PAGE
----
By Jove

For some reason I've been mulling over things my parents used to say, many of which you don't hear much any more. Someone stupid, my Dad would say, was bone from the neck up. Someone he didn't like was a nasty bit of work. Something good was corker. When you absolutely agreed with something someone said, you said: Too right! In the same way us kids used to say, if we really meant to do something, No fear! Couple of other expressions referred to unusual or remarkable people: She was an original. He was a character. I guess these are still quite familiar, even if they're not heard that often; but what about this? Both my father and my mother were in the habit of saying, many times a day: By Jove! As in: By Jove, it's cold today! I can even remember my mother walking into a room to announce something with the words: By Jove ... When I was young I had no idea what this meant, and heard it as a generalised, probably meaningless, exclamation. It seemed even stranger when I learned, a few years later, that they were in fact invoking a Roman god, actually Jovis pater, Father Jove. They must have picked it up from somewhere like The Admirable Crichton, and probably all their Teachers Training College friends said it too, but Jove still seems a peculiar deity for school teachers in the remote King Country of New Zealand in the 1950s to swearing by.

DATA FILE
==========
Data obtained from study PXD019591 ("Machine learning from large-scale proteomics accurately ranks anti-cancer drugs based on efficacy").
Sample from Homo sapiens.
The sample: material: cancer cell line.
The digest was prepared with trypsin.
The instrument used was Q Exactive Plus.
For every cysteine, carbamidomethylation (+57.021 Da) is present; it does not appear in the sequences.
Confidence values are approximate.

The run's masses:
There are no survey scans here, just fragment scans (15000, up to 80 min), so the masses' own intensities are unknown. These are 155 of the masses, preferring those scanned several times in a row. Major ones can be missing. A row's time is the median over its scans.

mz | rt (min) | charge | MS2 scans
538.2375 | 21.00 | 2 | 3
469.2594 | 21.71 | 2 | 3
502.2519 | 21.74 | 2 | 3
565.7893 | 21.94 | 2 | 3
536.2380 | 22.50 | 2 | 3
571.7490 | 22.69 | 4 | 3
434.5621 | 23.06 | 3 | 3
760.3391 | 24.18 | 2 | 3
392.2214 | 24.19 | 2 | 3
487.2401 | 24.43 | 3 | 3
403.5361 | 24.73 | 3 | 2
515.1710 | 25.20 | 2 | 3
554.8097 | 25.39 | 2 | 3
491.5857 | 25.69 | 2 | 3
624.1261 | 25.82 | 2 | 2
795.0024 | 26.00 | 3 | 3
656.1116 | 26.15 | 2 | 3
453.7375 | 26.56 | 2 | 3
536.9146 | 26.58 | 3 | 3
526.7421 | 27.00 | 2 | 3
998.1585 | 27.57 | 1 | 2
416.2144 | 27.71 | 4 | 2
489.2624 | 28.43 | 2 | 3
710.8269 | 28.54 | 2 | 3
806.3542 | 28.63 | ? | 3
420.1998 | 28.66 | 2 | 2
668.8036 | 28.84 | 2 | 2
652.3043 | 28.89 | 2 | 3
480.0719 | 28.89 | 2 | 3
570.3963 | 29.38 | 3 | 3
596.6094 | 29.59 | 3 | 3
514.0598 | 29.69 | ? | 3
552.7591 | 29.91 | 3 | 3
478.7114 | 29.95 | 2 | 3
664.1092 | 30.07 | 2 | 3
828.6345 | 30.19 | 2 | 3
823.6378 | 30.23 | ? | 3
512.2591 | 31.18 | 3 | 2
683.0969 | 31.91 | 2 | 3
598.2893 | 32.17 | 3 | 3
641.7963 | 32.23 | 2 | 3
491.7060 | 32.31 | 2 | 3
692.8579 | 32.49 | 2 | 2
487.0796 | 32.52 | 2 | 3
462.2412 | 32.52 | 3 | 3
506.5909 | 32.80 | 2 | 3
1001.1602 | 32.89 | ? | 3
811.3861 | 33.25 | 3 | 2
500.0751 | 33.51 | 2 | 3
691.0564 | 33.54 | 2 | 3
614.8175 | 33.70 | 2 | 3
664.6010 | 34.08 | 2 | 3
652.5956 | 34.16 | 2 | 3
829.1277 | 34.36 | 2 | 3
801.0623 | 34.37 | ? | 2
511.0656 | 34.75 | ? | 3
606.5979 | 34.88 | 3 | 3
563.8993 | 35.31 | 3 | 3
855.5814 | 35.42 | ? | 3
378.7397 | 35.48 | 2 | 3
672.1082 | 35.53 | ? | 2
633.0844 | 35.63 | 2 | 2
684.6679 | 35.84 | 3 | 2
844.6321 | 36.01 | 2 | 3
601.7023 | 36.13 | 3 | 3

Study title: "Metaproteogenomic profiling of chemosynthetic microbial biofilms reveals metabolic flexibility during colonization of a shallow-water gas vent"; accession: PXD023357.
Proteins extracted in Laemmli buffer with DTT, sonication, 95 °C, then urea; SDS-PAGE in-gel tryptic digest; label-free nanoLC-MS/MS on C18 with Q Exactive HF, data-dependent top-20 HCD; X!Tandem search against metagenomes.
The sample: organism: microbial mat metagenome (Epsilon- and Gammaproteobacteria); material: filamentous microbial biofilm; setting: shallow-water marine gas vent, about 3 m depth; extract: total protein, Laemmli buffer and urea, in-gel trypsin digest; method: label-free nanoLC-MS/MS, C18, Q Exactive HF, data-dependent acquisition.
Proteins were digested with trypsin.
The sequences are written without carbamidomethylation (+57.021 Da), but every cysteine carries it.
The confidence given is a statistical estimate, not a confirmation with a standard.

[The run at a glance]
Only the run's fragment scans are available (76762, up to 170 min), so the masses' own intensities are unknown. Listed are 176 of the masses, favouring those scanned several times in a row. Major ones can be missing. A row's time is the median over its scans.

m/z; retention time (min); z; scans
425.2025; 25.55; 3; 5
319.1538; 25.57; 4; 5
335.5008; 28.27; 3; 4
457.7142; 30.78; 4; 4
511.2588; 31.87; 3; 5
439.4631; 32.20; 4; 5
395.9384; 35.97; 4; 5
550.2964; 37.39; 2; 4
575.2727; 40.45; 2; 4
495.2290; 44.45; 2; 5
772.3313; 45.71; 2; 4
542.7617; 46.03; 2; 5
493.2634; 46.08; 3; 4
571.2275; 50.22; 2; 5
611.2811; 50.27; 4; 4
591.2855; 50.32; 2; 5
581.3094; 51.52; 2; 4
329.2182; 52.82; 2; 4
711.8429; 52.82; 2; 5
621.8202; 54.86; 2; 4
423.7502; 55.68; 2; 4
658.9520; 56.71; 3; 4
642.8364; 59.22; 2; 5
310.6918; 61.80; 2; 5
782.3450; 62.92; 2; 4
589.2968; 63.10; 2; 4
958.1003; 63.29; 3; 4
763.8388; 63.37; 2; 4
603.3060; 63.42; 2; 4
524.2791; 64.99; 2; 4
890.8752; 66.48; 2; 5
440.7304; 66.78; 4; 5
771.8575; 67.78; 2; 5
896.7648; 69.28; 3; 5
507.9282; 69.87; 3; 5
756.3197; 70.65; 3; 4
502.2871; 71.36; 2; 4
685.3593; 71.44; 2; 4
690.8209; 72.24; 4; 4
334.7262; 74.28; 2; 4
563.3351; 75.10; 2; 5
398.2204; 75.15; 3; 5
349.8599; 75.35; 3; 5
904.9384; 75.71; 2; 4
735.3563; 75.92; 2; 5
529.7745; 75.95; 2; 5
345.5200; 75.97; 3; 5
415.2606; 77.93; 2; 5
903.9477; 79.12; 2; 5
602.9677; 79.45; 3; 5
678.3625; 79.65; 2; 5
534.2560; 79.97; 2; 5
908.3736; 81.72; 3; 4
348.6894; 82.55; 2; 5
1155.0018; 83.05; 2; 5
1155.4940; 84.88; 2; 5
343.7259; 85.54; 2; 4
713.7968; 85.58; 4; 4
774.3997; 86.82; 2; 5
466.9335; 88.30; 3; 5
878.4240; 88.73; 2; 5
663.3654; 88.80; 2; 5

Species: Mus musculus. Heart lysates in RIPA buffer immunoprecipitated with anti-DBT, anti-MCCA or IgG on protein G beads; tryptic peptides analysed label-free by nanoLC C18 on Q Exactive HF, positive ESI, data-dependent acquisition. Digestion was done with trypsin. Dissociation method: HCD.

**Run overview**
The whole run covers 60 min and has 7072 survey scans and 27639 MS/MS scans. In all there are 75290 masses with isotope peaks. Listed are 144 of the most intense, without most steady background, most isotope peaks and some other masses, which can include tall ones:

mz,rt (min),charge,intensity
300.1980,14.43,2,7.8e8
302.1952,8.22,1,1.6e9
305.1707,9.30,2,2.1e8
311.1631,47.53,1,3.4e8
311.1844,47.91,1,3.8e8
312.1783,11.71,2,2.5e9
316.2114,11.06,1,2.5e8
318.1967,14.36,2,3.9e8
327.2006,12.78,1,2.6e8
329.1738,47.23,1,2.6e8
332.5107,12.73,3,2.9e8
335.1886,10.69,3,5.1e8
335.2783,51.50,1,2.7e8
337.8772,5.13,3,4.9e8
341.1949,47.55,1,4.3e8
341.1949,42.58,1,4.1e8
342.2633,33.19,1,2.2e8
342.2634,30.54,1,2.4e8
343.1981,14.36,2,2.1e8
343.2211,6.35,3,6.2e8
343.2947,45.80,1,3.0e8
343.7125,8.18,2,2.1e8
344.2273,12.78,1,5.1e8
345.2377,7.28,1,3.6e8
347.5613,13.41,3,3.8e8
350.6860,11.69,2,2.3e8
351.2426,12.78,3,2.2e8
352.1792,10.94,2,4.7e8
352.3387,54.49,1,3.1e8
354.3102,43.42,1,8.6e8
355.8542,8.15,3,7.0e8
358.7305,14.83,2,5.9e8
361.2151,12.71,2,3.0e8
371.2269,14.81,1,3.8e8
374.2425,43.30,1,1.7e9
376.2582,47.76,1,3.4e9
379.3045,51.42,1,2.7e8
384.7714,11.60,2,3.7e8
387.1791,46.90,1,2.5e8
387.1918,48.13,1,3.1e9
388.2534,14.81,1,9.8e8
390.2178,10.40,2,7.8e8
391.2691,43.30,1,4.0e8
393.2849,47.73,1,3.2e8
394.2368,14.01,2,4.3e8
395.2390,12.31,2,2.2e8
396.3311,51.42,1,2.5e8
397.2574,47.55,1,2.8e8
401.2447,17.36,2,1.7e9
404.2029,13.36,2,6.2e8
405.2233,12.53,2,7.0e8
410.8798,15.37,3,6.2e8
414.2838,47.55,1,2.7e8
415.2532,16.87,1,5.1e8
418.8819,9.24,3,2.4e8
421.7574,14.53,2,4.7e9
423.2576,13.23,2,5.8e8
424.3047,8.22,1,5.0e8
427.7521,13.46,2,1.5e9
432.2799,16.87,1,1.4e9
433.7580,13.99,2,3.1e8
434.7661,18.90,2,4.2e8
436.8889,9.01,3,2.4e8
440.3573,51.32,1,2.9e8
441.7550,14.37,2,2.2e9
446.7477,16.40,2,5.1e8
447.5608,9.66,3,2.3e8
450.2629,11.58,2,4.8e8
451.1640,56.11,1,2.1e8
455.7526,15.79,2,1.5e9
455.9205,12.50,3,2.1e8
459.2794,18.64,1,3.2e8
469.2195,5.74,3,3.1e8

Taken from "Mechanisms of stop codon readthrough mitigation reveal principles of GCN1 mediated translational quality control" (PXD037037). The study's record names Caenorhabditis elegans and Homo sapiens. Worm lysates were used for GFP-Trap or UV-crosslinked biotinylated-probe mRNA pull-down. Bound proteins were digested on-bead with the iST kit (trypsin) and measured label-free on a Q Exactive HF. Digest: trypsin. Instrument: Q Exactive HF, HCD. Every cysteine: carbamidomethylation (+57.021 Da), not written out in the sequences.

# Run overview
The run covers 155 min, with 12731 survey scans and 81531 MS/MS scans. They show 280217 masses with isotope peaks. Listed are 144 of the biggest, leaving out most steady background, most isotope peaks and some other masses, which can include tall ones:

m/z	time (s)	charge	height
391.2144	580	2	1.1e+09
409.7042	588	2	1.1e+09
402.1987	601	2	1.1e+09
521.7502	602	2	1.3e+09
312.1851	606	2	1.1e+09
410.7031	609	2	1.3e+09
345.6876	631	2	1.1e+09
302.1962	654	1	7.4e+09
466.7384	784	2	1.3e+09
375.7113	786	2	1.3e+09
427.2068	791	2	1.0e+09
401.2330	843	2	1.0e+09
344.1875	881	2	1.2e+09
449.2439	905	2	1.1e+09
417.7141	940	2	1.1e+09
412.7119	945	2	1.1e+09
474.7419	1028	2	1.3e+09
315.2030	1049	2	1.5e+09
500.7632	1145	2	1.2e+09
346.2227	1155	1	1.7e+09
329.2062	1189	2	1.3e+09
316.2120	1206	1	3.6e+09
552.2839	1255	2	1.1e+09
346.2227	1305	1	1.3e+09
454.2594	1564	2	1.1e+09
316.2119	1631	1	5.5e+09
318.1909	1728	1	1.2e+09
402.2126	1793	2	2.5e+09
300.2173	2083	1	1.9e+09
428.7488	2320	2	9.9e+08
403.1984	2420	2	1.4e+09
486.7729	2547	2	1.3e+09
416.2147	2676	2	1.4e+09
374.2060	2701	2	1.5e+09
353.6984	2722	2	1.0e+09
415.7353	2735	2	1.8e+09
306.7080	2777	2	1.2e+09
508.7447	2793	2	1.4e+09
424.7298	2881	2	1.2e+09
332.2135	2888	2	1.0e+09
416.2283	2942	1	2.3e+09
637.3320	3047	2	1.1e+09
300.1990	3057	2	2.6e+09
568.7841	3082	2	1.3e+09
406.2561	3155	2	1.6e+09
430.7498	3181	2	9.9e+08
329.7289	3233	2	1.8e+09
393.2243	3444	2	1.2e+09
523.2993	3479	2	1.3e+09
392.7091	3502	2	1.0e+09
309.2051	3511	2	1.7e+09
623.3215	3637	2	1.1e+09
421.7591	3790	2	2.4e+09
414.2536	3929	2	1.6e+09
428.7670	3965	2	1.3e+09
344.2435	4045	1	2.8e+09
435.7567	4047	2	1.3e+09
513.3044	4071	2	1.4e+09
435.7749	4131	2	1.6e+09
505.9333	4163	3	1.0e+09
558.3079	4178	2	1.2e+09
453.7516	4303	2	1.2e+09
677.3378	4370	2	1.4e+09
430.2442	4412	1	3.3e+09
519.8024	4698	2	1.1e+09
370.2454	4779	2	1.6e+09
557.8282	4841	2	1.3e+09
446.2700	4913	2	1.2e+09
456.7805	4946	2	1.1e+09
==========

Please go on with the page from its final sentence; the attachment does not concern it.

Ivy said...

I like that first expression -- never heard it before! And the story behind 'by Jove!'

Martin Edmond said...

The other one I should have mentioned, as ubiquitous as "By Jove", was "I say ..."; which really meant, listen to me, I guess. "I say, Trevor, don't you think we should buy a new horse ... or house ..."